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US: Wilson and the League of Nations
Responding to my praise of Woodrow Wilson, and my lamentation that the Republicans blocked the admission of the US into his League of Nations, Philip Terzian says: "This is the standard Democratic mythology on the subject, taught to all schoolboys of my generation. In truth, of course, Lodge favored American entry into the League, as did most prominent Republicans of the time (Root, Taft, Stimson, Wood, Hughes, etc.) concerned with international affairs. Lodge and his colleagues in the Senate offered a handful of mild reservations to the League bill which Wilson, in his standard fashion, refused even to discuss. Wilson's fellow Democrats in the Senate pleaded with him to compromise, or even talk to the chairman of the Foreign Relations Committee (Lodge) -- to no avail. This effectively delivered the issue into the hands of those Republicans (Borah, Johnson, Brandegee, etc.) and Democrats who really did oppose the League in principle. It was Wilson's intransigence, and not Lodge's opposition, which killed the League of Nations in the Senate. For a fair description of Wilson's fatal obtuseness see Breaking the Heart of the World by John Milton Cooper (2001) of the University of Wisconsin, and a Wilson admirer.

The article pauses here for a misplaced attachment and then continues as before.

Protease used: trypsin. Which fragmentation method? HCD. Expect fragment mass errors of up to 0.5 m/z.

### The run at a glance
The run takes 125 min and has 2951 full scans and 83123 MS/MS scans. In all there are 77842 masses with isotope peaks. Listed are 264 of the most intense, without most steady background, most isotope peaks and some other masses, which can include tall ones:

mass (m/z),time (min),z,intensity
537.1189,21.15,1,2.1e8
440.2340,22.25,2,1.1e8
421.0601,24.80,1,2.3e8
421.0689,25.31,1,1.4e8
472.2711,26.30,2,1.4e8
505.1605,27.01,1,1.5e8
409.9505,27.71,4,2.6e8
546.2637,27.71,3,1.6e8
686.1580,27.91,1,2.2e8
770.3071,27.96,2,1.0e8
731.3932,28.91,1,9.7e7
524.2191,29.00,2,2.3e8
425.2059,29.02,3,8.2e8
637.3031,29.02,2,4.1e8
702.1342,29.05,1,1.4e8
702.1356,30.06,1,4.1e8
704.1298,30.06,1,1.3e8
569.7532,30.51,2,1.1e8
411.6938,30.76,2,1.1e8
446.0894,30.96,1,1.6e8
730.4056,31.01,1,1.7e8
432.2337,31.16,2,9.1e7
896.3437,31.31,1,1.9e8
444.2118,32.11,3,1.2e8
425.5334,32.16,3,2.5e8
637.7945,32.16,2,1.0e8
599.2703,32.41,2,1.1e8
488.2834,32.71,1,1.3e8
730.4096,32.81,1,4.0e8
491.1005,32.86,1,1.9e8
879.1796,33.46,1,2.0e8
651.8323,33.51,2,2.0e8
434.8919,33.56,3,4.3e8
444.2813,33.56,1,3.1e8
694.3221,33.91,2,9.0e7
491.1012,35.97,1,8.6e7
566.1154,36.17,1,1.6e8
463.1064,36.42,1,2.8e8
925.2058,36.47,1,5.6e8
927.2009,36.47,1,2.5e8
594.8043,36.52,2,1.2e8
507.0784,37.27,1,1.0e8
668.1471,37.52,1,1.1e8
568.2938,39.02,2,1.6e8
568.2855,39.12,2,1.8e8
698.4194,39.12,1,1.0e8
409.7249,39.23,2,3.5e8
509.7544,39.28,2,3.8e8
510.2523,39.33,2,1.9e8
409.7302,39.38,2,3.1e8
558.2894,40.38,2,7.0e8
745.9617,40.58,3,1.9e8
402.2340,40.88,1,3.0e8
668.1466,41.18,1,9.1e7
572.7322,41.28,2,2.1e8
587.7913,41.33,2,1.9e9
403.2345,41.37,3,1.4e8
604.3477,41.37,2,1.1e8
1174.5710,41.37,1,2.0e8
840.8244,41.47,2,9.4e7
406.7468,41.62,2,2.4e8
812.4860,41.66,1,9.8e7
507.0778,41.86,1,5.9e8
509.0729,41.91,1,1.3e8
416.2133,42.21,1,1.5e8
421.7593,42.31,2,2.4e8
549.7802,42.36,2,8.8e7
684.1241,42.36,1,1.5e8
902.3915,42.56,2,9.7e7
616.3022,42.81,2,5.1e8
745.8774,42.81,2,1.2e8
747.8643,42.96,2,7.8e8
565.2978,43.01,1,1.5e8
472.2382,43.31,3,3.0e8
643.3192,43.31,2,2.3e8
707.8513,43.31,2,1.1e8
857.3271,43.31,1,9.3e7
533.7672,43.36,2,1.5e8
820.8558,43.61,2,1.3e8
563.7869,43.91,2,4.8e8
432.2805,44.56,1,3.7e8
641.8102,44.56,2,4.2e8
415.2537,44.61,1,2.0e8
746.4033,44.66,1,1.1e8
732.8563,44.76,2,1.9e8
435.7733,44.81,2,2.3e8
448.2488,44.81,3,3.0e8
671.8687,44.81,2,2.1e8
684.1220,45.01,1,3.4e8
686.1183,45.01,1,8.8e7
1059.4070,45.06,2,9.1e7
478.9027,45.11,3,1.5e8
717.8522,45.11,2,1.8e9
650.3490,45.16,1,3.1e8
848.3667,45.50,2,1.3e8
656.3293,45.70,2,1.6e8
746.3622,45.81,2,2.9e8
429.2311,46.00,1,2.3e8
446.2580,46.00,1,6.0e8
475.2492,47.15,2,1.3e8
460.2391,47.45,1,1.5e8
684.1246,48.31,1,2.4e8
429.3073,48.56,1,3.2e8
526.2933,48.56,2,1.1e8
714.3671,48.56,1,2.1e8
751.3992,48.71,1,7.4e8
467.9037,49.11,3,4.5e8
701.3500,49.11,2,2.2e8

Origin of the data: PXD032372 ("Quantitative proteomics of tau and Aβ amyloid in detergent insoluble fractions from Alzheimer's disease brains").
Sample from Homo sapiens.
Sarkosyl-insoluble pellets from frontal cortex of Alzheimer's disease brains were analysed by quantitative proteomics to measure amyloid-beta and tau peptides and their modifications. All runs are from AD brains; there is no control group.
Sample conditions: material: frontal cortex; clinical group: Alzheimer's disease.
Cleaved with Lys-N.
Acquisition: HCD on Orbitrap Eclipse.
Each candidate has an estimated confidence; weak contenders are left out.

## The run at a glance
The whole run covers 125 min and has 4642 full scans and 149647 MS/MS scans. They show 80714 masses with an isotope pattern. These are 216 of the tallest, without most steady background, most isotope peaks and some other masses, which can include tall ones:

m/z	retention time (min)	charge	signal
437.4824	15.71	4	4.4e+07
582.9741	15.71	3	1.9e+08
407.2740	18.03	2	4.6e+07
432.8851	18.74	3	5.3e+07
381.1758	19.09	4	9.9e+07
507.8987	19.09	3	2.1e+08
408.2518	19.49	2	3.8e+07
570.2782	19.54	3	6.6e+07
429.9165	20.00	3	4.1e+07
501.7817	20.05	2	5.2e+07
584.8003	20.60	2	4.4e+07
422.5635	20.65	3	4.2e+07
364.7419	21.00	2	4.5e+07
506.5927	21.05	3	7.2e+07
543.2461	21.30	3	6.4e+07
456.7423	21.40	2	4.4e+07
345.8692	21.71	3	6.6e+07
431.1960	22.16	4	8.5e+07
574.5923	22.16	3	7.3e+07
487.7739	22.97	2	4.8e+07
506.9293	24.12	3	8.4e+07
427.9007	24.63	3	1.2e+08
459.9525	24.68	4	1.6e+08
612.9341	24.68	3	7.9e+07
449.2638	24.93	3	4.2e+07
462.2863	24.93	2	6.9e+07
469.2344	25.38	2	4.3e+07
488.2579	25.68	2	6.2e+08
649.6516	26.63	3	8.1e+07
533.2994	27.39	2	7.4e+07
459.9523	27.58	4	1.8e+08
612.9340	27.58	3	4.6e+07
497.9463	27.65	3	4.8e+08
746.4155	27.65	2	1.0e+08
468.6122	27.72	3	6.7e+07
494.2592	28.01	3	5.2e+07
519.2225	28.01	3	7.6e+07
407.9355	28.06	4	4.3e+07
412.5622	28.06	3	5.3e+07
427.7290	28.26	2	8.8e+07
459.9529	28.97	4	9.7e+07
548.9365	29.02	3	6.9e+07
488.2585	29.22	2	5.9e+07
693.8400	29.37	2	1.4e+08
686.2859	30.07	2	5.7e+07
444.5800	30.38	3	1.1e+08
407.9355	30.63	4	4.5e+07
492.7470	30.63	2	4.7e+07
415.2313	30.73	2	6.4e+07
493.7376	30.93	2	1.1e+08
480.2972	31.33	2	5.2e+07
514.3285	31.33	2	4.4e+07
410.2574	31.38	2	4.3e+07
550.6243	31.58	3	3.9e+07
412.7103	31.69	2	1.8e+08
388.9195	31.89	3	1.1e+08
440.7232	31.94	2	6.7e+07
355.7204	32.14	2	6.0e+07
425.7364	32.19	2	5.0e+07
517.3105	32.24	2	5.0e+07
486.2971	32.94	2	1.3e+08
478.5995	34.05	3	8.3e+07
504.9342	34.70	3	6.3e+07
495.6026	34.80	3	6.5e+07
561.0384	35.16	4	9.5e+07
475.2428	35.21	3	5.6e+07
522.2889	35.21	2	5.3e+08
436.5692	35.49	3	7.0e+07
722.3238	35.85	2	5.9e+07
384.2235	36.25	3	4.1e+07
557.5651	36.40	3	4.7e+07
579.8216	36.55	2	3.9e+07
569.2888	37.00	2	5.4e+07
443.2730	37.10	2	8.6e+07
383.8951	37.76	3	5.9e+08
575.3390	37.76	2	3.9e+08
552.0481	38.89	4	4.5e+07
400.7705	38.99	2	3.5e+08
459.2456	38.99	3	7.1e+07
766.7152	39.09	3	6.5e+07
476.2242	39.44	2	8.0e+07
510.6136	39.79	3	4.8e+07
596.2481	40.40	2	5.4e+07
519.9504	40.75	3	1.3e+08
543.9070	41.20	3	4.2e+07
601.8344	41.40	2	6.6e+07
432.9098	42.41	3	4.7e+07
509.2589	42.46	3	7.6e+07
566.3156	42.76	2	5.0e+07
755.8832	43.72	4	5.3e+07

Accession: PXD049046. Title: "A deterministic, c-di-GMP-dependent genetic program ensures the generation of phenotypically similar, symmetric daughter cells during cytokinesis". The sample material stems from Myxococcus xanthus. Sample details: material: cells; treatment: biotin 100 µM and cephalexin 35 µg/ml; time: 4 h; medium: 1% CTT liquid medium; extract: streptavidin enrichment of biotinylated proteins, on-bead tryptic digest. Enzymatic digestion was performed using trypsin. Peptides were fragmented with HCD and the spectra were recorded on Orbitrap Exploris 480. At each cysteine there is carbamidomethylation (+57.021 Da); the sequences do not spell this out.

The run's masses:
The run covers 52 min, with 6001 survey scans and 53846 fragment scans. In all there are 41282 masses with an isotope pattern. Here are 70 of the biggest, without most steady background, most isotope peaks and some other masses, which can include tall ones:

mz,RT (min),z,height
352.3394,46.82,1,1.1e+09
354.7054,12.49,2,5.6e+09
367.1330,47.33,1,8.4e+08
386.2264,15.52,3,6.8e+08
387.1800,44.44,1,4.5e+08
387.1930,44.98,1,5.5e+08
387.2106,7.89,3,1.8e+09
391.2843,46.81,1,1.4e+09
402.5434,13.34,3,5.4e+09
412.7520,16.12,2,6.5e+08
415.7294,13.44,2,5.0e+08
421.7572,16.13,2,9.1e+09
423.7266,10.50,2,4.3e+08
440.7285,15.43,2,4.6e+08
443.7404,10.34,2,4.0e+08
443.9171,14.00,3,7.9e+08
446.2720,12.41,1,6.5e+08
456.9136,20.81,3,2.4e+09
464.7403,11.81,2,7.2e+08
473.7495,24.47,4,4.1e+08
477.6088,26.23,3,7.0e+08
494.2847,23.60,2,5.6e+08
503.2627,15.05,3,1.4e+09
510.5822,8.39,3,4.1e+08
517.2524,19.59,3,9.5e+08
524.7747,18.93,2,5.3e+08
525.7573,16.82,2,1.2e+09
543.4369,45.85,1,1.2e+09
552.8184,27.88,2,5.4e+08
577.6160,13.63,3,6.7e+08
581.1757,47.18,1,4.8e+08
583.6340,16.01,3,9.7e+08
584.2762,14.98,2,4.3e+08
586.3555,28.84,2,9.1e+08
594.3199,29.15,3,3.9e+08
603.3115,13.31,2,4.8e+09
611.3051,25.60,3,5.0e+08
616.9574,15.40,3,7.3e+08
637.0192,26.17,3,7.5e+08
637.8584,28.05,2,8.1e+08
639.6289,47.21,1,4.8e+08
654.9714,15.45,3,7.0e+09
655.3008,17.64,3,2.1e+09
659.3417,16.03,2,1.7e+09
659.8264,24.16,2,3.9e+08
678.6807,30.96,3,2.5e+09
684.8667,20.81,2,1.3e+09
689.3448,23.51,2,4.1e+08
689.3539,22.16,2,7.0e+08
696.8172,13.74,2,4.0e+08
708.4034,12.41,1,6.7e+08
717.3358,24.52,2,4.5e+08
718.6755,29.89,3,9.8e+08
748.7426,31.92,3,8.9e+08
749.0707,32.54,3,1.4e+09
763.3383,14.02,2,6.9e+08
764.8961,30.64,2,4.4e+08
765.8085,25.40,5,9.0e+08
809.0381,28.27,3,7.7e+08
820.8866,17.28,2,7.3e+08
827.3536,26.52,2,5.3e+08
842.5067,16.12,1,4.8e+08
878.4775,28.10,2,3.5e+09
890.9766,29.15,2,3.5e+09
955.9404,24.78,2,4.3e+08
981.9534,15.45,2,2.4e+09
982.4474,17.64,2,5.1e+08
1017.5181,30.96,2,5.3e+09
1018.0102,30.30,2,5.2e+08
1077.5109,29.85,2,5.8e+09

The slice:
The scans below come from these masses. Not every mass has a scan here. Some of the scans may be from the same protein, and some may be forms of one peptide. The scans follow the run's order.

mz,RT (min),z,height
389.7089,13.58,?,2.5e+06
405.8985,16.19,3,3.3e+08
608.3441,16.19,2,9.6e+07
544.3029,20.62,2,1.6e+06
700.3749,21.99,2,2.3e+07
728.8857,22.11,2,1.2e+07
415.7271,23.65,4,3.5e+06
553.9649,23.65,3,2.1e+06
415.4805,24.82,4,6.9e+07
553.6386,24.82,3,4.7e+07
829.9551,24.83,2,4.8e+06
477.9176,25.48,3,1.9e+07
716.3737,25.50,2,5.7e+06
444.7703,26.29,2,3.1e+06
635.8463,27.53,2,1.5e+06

RH: What Philip says is quite true, but we should remember two things. Firstly, Wilson was utterly exhausted by his campaign to promote the League of Nations, and he was by nature somewhat intransigeant. Secondly, it is not sure that, had Wilson agreed to the reservations, the Republican Party as a body would have gone along with him. It is unfair to damn Wilson the ideaņist. For a fair account, see The Ordeal of Woodrow Wilson by Republican icon Herbert Hoover.
Ronald Hilton - 1/11/03